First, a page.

Bloomberg-- Bush has tried to have a gracious transition, which is why it’s hard to understand why he refused to grant a small request by Barack Obama and his wife to check in a few days early at Blair House, the 119-room complex within the security perimeter of the White House, so their girls could start school. The State Department had no planned visits from foreign heads of state. There are more than 100 other ceremonial rooms, should there be receptions. And there was only one overnight guest, a former -- yes, former -- prime minister of Australia, John Howard, attending a one-hour event at the White House. Howard wouldn’t have had to move to the Embassy Suites but to the Aussie Embassy, at worst. Surely he wouldn’t have minded making room for the president-elect. There would have been no need to share a bath. Blair House has 35. If not for the Obamas, Bush could have said yes for the sake of the taxpayers. The middle of Washington is in gridlock as the Secret Service has built a bunker around the hotel the Obamas moved into at a cost of hundreds of thousands of dollars in security.
According to the CBC: In the final news conference of his presidency, President George W. Bush strongly dismissed suggestions that the United States lost its moral standing during his administration, insisting his most vociferous critics are few. Bush bristled when asked whether certain policies like the war in Iraq, U.S. interrogation tactics and the detention centre at Guantanamo Bay, Cuba, had a negative impact on America's moral standing. "I strongly disagree with the assessment that our moral standing has been damaged," Bush said. "It may be damaged amongst some of the elite, but people still understand America stands for freedom, that America as a country provides such great hope. My view is that most people around the world, they respect America. And some of them don't like me. I understand that — some of the writers and opiners and all that. That's fine; that's part of the deal. But I'm more concerned about the country and how people view the United Sates of America."
Bloomberg Margaret Carlson, author of “Anyone Can Grow Up: How George Bush and I Made It to the White House”: Bush is embarked on a massive legacy project, displayed on a White House Web site in a 52-page book called “Highlights of Accomplishments and Results.” Each chapter ends with a box of factoids headed “Did You Know?” and the book lists his top 100 achievements. It pictures Bush atop the pile of rubble at Ground Zero with a bullhorn.
He told ABC television he deeply regretted U.S. intelligence failures, without mentioning he had sent his vice president to camp out at CIA headquarters until the professionals packaged the intel the way he wanted it. He doesn’t explain why former CIA Director George “Slam Dunk” Tenet deserved the Presidential Medal of Freedom.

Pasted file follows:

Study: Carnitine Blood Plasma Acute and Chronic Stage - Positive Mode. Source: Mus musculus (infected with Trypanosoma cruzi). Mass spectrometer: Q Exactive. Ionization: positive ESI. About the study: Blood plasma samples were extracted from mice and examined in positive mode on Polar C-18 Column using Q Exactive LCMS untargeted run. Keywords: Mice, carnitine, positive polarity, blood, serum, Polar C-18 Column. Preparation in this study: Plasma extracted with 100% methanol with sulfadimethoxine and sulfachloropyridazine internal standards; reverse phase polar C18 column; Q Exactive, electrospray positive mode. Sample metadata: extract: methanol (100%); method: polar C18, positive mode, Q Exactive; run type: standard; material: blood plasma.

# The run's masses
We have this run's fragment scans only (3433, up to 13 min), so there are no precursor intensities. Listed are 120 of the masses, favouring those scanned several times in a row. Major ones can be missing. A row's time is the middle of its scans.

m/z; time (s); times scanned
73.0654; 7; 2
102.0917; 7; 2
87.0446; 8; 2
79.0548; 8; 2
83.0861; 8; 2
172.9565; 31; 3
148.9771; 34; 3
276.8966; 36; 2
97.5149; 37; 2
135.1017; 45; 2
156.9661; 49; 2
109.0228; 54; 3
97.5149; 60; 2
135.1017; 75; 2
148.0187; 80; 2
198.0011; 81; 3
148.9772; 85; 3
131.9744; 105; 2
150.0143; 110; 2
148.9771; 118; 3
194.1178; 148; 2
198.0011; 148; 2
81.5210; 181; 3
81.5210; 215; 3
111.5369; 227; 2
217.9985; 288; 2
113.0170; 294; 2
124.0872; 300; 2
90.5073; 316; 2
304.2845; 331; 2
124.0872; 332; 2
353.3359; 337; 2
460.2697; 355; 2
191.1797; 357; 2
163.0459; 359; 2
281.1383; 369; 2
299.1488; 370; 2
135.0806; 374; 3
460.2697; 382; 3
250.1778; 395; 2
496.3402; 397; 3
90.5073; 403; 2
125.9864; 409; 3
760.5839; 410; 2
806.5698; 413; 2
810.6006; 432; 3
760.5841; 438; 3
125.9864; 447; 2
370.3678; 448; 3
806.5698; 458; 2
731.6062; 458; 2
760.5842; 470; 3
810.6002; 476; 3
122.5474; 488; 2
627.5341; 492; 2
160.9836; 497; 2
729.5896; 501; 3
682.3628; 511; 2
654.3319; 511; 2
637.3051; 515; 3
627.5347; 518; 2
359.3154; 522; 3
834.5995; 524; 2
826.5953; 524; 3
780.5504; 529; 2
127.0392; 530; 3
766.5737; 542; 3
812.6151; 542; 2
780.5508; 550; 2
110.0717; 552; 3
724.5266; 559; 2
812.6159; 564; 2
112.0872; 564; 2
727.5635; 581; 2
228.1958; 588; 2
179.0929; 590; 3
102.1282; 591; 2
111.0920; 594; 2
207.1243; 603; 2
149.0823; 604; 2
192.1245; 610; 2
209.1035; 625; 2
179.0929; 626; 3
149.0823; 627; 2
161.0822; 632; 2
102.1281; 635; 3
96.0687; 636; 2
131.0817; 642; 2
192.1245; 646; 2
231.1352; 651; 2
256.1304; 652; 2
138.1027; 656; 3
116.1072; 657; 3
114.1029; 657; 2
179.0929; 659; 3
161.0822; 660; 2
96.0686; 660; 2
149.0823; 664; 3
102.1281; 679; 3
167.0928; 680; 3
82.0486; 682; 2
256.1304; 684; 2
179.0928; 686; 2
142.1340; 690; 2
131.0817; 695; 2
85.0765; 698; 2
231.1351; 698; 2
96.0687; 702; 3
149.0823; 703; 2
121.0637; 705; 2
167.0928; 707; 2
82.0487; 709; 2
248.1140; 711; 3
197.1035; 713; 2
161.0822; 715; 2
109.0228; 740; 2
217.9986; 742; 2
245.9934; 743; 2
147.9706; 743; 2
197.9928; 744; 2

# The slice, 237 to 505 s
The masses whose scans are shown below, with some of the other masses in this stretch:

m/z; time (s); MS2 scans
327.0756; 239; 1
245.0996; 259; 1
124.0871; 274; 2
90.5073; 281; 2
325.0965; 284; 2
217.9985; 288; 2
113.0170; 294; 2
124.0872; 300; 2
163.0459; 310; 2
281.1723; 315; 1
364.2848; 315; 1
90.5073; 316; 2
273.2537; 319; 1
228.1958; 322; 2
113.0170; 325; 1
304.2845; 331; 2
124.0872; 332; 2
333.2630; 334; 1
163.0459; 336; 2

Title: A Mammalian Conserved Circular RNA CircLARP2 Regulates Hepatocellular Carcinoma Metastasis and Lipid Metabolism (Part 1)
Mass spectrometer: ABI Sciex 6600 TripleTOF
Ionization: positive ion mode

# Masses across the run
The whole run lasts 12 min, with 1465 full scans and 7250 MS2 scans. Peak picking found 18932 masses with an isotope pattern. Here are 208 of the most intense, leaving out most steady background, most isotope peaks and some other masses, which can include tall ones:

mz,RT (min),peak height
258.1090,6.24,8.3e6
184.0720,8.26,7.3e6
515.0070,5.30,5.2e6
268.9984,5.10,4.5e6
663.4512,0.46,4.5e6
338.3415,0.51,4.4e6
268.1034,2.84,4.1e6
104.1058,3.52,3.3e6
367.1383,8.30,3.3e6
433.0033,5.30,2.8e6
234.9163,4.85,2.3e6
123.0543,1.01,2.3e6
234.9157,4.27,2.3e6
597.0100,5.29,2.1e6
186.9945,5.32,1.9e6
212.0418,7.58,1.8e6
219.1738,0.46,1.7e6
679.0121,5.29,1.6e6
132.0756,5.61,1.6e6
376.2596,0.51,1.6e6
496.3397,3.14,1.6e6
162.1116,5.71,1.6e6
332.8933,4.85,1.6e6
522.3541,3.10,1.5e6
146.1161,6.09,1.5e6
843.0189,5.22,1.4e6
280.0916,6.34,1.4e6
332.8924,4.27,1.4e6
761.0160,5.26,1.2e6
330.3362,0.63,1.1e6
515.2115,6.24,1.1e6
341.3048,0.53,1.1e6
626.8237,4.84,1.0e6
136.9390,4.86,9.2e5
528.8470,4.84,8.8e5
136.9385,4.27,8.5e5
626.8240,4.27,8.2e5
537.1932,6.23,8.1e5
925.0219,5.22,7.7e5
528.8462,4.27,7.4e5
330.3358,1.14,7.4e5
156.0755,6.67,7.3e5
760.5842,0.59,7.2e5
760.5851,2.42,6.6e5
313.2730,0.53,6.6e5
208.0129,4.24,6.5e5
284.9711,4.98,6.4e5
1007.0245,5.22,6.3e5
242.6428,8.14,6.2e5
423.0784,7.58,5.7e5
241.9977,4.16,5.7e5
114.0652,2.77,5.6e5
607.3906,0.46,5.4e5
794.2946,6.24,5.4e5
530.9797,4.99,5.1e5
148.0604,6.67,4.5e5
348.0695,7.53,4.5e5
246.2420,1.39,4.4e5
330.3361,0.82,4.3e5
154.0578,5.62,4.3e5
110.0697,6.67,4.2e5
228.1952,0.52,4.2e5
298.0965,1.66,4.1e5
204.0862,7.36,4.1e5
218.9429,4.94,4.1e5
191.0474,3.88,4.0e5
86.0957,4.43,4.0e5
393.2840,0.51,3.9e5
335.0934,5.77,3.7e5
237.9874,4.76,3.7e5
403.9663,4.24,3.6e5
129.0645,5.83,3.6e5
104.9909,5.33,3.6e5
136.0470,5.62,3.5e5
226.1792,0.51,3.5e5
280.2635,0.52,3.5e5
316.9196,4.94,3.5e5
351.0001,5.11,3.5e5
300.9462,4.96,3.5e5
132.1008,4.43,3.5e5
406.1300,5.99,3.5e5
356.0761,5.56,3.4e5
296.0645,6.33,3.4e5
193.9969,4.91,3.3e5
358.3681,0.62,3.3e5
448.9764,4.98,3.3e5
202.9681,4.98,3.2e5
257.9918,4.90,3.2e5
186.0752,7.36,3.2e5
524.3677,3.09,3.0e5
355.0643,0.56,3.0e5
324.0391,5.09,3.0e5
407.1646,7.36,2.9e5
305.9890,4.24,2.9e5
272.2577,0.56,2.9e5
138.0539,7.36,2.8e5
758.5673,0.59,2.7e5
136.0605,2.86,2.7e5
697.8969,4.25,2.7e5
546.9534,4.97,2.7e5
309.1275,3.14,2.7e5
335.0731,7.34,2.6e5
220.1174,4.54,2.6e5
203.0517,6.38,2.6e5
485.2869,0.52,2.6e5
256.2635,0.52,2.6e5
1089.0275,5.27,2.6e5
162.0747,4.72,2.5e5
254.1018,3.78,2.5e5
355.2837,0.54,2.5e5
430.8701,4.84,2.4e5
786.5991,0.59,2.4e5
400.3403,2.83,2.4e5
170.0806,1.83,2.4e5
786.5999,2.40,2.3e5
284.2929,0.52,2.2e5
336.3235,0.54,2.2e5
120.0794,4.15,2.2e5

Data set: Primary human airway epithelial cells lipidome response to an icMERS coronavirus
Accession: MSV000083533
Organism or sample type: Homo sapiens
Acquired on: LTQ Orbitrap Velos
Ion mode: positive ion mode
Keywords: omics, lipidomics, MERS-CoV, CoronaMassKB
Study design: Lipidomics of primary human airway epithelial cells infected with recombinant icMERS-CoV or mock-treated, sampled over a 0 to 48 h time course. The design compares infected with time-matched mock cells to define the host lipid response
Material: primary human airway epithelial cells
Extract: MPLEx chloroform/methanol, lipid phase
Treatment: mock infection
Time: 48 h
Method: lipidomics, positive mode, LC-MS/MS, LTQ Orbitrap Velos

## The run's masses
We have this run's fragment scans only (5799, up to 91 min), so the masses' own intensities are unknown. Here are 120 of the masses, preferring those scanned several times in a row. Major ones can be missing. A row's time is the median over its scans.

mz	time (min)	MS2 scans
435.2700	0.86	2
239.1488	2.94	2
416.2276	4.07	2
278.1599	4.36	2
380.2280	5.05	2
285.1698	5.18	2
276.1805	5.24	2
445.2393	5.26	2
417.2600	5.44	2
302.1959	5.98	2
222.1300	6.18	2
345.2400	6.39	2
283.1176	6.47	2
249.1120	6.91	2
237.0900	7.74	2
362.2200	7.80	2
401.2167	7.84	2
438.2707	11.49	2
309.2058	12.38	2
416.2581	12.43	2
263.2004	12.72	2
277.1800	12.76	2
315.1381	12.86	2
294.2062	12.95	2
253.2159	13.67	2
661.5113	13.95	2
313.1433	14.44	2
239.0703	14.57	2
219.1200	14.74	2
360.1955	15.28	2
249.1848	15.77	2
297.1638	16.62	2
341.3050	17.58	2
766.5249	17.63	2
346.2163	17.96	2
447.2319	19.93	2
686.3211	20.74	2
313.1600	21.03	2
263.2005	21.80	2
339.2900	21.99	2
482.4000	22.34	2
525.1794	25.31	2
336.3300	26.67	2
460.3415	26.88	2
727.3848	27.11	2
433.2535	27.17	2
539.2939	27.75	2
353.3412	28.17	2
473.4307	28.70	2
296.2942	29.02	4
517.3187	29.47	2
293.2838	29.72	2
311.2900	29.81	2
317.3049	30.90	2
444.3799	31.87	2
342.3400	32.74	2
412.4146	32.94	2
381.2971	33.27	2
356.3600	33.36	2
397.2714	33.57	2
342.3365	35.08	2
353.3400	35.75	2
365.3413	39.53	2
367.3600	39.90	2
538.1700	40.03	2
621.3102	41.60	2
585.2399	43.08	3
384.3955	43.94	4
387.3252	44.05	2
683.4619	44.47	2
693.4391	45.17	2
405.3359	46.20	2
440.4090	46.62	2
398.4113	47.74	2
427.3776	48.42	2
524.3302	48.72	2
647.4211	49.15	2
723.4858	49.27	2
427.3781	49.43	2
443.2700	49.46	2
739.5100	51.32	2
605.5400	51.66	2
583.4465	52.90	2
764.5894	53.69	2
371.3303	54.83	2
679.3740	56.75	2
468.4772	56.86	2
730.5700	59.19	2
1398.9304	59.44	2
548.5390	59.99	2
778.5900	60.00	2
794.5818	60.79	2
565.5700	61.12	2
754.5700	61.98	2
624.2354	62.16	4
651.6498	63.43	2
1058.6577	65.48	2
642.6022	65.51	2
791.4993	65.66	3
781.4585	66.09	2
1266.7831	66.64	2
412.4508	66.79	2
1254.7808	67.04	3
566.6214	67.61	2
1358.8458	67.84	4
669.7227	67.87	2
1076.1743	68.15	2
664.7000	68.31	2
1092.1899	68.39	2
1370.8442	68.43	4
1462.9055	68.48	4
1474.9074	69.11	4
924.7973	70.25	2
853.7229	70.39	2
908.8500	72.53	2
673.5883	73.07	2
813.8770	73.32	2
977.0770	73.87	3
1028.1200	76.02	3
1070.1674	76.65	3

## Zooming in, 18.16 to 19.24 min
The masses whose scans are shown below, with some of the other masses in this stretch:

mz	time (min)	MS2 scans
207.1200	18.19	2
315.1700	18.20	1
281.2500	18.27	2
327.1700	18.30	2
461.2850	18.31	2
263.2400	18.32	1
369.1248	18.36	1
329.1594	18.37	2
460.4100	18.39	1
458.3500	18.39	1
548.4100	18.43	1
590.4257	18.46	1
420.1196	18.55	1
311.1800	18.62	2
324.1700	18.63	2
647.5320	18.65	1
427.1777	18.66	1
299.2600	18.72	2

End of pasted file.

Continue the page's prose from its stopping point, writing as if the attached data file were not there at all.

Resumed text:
The legacy project can put a gloss on any event, just as flying footwear from an Arab journalist is a symbol of the “free society” he created in Iraq, and Hamas is another pillar in his crusade to spread democracy.
The Taliban in Afghanistan are stronger under a corrupt, opium-soaked government. But it’s all part of the success described with phrases like “Established the Freedom Agenda to Spread Hope Through Liberty” and “Set a Bright Course for America’s Future.”
With glasses that rose-colored, you realize how Bush could see bodies floating in the streets of New Orleans and proclaim that his disaster chief was doing a heckuva job. And how his mother, visiting a shelter in Houston, said those with one black trash bag of belongings were “underprivileged anyway” so living there was “working very well for them.” Stuff happens.
You’d never know from the book that Bush had watched as Iraq burned, its antiquities were stolen and hospitals were stripped bare. Bush’s biggest claim is that he kept us safe, but only if you don’t count 9/11, which he says “came out of nowhere.” That ignores the warning in his hands a month earlier -- “Bin Laden Determined to Strike in U.S.” -- and reports that young Arabs were learning how to fly airplanes but not to land them.
On the economy, he touts a record of prosperity. But the crowing only works if he’s talking about before Lehman Brothers and other banks tanked in the fall, partly because he refused to regulate a raft of new and risky financial instruments.